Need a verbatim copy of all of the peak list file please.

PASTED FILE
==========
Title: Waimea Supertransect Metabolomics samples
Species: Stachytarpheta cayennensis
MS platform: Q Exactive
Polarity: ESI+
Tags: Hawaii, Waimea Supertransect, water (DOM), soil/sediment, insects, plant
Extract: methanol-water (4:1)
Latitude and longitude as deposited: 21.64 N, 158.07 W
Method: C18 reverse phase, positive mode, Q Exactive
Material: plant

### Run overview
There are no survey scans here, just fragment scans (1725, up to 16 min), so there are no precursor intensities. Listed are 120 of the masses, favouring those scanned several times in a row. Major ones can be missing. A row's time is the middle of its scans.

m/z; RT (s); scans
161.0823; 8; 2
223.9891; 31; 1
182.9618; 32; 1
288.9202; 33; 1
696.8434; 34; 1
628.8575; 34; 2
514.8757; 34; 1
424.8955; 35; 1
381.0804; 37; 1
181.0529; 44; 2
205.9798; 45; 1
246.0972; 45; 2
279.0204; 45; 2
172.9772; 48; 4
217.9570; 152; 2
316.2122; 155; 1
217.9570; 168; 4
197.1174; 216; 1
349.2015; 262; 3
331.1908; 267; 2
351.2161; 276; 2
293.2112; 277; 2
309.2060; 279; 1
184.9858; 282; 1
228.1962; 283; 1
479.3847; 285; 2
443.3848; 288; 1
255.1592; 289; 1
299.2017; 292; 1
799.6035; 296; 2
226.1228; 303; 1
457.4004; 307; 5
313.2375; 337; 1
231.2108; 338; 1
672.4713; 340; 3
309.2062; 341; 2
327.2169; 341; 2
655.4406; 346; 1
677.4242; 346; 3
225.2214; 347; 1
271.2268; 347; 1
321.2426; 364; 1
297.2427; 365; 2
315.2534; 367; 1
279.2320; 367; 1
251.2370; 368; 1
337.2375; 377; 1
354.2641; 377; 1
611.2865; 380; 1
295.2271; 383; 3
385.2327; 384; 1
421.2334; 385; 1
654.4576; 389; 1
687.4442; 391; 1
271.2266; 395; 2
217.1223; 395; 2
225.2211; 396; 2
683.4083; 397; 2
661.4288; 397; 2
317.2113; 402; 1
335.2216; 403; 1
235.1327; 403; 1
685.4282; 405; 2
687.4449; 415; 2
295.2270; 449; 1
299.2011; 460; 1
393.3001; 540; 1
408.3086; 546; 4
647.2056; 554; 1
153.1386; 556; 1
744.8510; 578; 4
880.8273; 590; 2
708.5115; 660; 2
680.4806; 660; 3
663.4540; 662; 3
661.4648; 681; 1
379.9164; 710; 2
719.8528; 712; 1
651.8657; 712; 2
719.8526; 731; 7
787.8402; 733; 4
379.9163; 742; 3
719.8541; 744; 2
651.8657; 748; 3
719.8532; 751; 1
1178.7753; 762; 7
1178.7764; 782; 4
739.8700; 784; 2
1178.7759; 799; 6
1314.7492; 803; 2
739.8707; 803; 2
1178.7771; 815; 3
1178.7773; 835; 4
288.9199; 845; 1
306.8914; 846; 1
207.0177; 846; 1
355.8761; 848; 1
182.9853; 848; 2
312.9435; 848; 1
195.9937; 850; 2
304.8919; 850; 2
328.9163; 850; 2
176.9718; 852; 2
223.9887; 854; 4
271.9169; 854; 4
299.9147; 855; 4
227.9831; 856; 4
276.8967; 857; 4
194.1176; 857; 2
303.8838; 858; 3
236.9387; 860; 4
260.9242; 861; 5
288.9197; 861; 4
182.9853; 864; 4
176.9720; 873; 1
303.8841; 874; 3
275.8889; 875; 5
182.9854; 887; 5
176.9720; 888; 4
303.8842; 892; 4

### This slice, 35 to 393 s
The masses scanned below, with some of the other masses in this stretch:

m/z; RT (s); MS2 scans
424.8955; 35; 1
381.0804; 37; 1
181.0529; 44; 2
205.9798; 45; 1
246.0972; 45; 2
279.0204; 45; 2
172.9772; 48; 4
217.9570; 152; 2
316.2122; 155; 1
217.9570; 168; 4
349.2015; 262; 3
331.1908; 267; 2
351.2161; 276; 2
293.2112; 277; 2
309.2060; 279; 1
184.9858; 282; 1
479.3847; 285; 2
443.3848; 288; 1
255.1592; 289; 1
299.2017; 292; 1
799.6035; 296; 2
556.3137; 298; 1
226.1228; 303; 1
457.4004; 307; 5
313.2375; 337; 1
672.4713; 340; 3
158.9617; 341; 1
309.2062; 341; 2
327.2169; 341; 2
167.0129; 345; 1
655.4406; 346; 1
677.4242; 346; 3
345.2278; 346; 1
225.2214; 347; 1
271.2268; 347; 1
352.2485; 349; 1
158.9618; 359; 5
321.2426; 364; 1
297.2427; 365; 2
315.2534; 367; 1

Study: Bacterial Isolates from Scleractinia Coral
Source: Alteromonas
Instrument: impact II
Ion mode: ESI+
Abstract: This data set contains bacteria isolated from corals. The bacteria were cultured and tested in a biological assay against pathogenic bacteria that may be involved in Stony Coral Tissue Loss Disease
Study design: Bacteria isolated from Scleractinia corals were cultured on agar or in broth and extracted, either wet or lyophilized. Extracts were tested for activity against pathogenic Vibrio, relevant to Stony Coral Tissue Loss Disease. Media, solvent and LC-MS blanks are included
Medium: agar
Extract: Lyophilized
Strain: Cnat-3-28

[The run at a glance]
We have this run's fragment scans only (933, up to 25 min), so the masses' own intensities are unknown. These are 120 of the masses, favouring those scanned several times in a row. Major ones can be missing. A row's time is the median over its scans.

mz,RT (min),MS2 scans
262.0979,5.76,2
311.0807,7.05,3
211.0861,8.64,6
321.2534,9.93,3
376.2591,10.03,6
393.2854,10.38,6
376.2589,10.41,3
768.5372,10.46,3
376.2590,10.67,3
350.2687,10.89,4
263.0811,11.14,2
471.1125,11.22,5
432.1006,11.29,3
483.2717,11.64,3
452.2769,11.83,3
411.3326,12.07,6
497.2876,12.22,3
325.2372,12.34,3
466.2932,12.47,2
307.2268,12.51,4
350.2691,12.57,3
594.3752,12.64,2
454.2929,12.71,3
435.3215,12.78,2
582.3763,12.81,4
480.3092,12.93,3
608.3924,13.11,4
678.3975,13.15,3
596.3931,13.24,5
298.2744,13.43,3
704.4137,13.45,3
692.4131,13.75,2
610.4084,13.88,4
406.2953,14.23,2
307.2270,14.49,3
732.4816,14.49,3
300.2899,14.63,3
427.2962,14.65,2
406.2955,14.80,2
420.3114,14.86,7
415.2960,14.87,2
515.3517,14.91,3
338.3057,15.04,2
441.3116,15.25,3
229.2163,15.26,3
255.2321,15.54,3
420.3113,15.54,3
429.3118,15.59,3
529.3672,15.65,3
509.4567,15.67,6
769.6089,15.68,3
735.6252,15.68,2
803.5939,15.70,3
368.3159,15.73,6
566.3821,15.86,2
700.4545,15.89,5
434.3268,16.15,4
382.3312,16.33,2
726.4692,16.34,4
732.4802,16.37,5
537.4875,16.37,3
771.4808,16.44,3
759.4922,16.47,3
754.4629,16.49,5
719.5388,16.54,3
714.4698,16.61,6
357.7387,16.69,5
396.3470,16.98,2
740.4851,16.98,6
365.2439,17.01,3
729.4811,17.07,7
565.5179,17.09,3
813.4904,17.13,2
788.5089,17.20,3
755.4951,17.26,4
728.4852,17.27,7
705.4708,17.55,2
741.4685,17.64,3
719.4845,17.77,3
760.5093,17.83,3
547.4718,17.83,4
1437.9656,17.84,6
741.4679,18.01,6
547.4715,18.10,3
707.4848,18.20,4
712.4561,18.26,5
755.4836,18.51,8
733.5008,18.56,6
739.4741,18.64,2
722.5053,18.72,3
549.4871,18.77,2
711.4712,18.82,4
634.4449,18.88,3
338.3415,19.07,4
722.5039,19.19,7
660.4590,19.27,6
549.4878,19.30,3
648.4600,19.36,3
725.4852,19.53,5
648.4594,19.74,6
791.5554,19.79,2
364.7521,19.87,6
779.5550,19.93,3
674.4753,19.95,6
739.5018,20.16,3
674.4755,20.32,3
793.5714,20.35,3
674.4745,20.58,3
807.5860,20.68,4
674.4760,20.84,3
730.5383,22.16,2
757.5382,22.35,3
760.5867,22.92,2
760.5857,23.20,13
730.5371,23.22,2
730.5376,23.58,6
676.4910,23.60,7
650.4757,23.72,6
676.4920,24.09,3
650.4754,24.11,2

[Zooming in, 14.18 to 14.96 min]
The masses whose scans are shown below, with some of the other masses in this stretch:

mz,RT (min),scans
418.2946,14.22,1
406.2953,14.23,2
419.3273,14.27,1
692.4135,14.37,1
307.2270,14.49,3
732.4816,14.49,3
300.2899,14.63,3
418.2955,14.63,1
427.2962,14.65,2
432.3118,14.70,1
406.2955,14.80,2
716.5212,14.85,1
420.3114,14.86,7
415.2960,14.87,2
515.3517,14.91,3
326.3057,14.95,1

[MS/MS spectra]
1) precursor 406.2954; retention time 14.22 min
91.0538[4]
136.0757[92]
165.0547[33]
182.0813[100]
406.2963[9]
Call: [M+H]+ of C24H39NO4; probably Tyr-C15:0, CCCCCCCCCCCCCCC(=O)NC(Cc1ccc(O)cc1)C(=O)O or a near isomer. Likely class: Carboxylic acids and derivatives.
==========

Title: Waimea Supertransect Metabolomics samples
Species: Stachytarpheta cayennensis
MS platform: Q Exactive
Polarity: ESI+
Tags: Hawaii, Waimea Supertransect, water (DOM), soil/sediment, insects, plant
Extract: methanol-water (4:1)
Latitude and longitude as deposited: 21.64 N, 158.07 W
Method: C18 reverse phase, positive mode, Q Exactive
Material: plant

### Run overview
There are no survey scans here, just fragment scans (1725, up to 16 min), so there are no precursor intensities. Listed are 120 of the masses, favouring those scanned several times in a row. Major ones can be missing. A row's time is the middle of its scans.

m/z; RT (s); scans
161.0823; 8; 2
223.9891; 31; 1
182.9618; 32; 1
288.9202; 33; 1
696.8434; 34; 1
628.8575; 34; 2
514.8757; 34; 1
424.8955; 35; 1
381.0804; 37; 1
181.0529; 44; 2
205.9798; 45; 1
246.0972; 45; 2
279.0204; 45; 2
172.9772; 48; 4
217.9570; 152; 2
316.2122; 155; 1
217.9570; 168; 4
197.1174; 216; 1
349.2015; 262; 3
331.1908; 267; 2
351.2161; 276; 2
293.2112; 277; 2
309.2060; 279; 1
184.9858; 282; 1
228.1962; 283; 1
479.3847; 285; 2
443.3848; 288; 1
255.1592; 289; 1
299.2017; 292; 1
799.6035; 296; 2
226.1228; 303; 1
457.4004; 307; 5
313.2375; 337; 1
231.2108; 338; 1
672.4713; 340; 3
309.2062; 341; 2
327.2169; 341; 2
655.4406; 346; 1
677.4242; 346; 3
225.2214; 347; 1
271.2268; 347; 1
321.2426; 364; 1
297.2427; 365; 2
315.2534; 367; 1
279.2320; 367; 1
251.2370; 368; 1
337.2375; 377; 1
354.2641; 377; 1
611.2865; 380; 1
295.2271; 383; 3
385.2327; 384; 1
421.2334; 385; 1
654.4576; 389; 1
687.4442; 391; 1
271.2266; 395; 2
217.1223; 395; 2
225.2211; 396; 2
683.4083; 397; 2
661.4288; 397; 2
317.2113; 402; 1
335.2216; 403; 1
235.1327; 403; 1
685.4282; 405; 2
687.4449; 415; 2
295.2270; 449; 1
299.2011; 460; 1
393.3001; 540; 1
408.3086; 546; 4
647.2056; 554; 1
153.1386; 556; 1
744.8510; 578; 4
880.8273; 590; 2
708.5115; 660; 2
680.4806; 660; 3
663.4540; 662; 3
661.4648; 681; 1
379.9164; 710; 2
719.8528; 712; 1
651.8657; 712; 2
719.8526; 731; 7
787.8402; 733; 4
379.9163; 742; 3
719.8541; 744; 2
651.8657; 748; 3
719.8532; 751; 1
1178.7753; 762; 7
1178.7764; 782; 4
739.8700; 784; 2
1178.7759; 799; 6
1314.7492; 803; 2
739.8707; 803; 2
1178.7771; 815; 3
1178.7773; 835; 4
288.9199; 845; 1
306.8914; 846; 1
207.0177; 846; 1
355.8761; 848; 1
182.9853; 848; 2
312.9435; 848; 1
195.9937; 850; 2
304.8919; 850; 2
328.9163; 850; 2
176.9718; 852; 2
223.9887; 854; 4
271.9169; 854; 4
299.9147; 855; 4
227.9831; 856; 4
276.8967; 857; 4
194.1176; 857; 2
303.8838; 858; 3
236.9387; 860; 4
260.9242; 861; 5
288.9197; 861; 4
182.9853; 864; 4
176.9720; 873; 1
303.8841; 874; 3
275.8889; 875; 5
182.9854; 887; 5
176.9720; 888; 4
303.8842; 892; 4

### This slice, 35 to 393 s
The masses scanned below, with some of the other masses in this stretch:

m/z; RT (s); MS2 scans
424.8955; 35; 1
381.0804; 37; 1
181.0529; 44; 2
205.9798; 45; 1
246.0972; 45; 2
279.0204; 45; 2
172.9772; 48; 4
217.9570; 152; 2
316.2122; 155; 1
217.9570; 168; 4
349.2015; 262; 3
331.1908; 267; 2
351.2161; 276; 2
293.2112; 277; 2
309.2060; 279; 1
184.9858; 282; 1
479.3847; 285; 2
443.3848; 288; 1
255.1592; 289; 1
299.2017; 292; 1
799.6035; 296; 2
556.3137; 298; 1
226.1228; 303; 1
457.4004; 307; 5
313.2375; 337; 1
672.4713; 340; 3
158.9617; 341; 1
309.2062; 341; 2
327.2169; 341; 2
167.0129; 345; 1
655.4406; 346; 1
677.4242; 346; 3
345.2278; 346; 1
225.2214; 347; 1
271.2268; 347; 1
352.2485; 349; 1
158.9618; 359; 5
321.2426; 364; 1
297.2427; 365; 2
315.2534; 367; 1

Study: Bacterial Isolates from Scleractinia Coral
Source: Alteromonas
Instrument: impact II
Ion mode: ESI+
Abstract: This data set contains bacteria isolated from corals. The bacteria were cultured and tested in a biological assay against pathogenic bacteria that may be involved in Stony Coral Tissue Loss Disease
Study design: Bacteria isolated from Scleractinia corals were cultured on agar or in broth and extracted, either wet or lyophilized. Extracts were tested for activity against pathogenic Vibrio, relevant to Stony Coral Tissue Loss Disease. Media, solvent and LC-MS blanks are included
Medium: agar
Extract: Lyophilized
Strain: Cnat-3-28

[The run at a glance]
We have this run's fragment scans only (933, up to 25 min), so the masses' own intensities are unknown. These are 120 of the masses, favouring those scanned several times in a row. Major ones can be missing. A row's time is the median over its scans.

mz,RT (min),MS2 scans
262.0979,5.76,2
311.0807,7.05,3
211.0861,8.64,6
321.2534,9.93,3
376.2591,10.03,6
393.2854,10.38,6
376.2589,10.41,3
768.5372,10.46,3
376.2590,10.67,3
350.2687,10.89,4
263.0811,11.14,2
471.1125,11.22,5
432.1006,11.29,3
483.2717,11.64,3
452.2769,11.83,3
411.3326,12.07,6
497.2876,12.22,3
325.2372,12.34,3
466.2932,12.47,2
307.2268,12.51,4
350.2691,12.57,3
594.3752,12.64,2
454.2929,12.71,3
435.3215,12.78,2
582.3763,12.81,4
480.3092,12.93,3
608.3924,13.11,4
678.3975,13.15,3
596.3931,13.24,5
298.2744,13.43,3
704.4137,13.45,3
692.4131,13.75,2
610.4084,13.88,4
406.2953,14.23,2
307.2270,14.49,3
732.4816,14.49,3
300.2899,14.63,3
427.2962,14.65,2
406.2955,14.80,2
420.3114,14.86,7
415.2960,14.87,2
515.3517,14.91,3
338.3057,15.04,2
441.3116,15.25,3
229.2163,15.26,3
255.2321,15.54,3
420.3113,15.54,3
429.3118,15.59,3
529.3672,15.65,3
509.4567,15.67,6
769.6089,15.68,3
735.6252,15.68,2
803.5939,15.70,3
368.3159,15.73,6
566.3821,15.86,2
700.4545,15.89,5
434.3268,16.15,4
382.3312,16.33,2
726.4692,16.34,4
732.4802,16.37,5
537.4875,16.37,3
771.4808,16.44,3
759.4922,16.47,3
754.4629,16.49,5
719.5388,16.54,3
714.4698,16.61,6
357.7387,16.69,5
396.3470,16.98,2
740.4851,16.98,6
365.2439,17.01,3
729.4811,17.07,7
565.5179,17.09,3
813.4904,17.13,2
788.5089,17.20,3
755.4951,17.26,4
728.4852,17.27,7
705.4708,17.55,2
741.4685,17.64,3
719.4845,17.77,3
760.5093,17.83,3
547.4718,17.83,4
1437.9656,17.84,6
741.4679,18.01,6
547.4715,18.10,3
707.4848,18.20,4
712.4561,18.26,5
755.4836,18.51,8
733.5008,18.56,6
739.4741,18.64,2
722.5053,18.72,3
549.4871,18.77,2
711.4712,18.82,4
634.4449,18.88,3
338.3415,19.07,4
722.5039,19.19,7
660.4590,19.27,6
549.4878,19.30,3
648.4600,19.36,3
725.4852,19.53,5
648.4594,19.74,6
791.5554,19.79,2
364.7521,19.87,6
779.5550,19.93,3
674.4753,19.95,6
739.5018,20.16,3
674.4755,20.32,3
793.5714,20.35,3
674.4745,20.58,3
807.5860,20.68,4
674.4760,20.84,3
730.5383,22.16,2
757.5382,22.35,3
760.5867,22.92,2
760.5857,23.20,13
730.5371,23.22,2
730.5376,23.58,6
676.4910,23.60,7
650.4757,23.72,6
676.4920,24.09,3
650.4754,24.11,2

[Zooming in, 14.18 to 14.96 min]
The masses whose scans are shown below, with some of the other masses in this stretch:

mz,RT (min),scans
418.2946,14.22,1
406.2953,14.23,2
419.3273,14.27,1
692.4135,14.37,1
307.2270,14.49,3
732.4816,14.49,3
300.2899,14.63,3
418.2955,14.63,1
427.2962,14.65,2
432.3118,14.70,1
406.2955,14.80,2
716.5212,14.85,1
420.3114,14.86,7
415.2960,14.87,2
515.3517,14.91,3
326.3057,14.95,1

[MS/MS spectra]
1) precursor 406.2954; retention time 14.22 min
91.0538[4]
136.0757[92]
165.0547[33]
182.0813[100]
406.2963[9]
Call: [M+H]+ of C24H39NO4; probably Tyr-C15:0, CCCCCCCCCCCCCCC(=O)NC(Cc1ccc(O)cc1)C(=O)O or a near isomer. Likely class: Carboxylic acids and derivatives.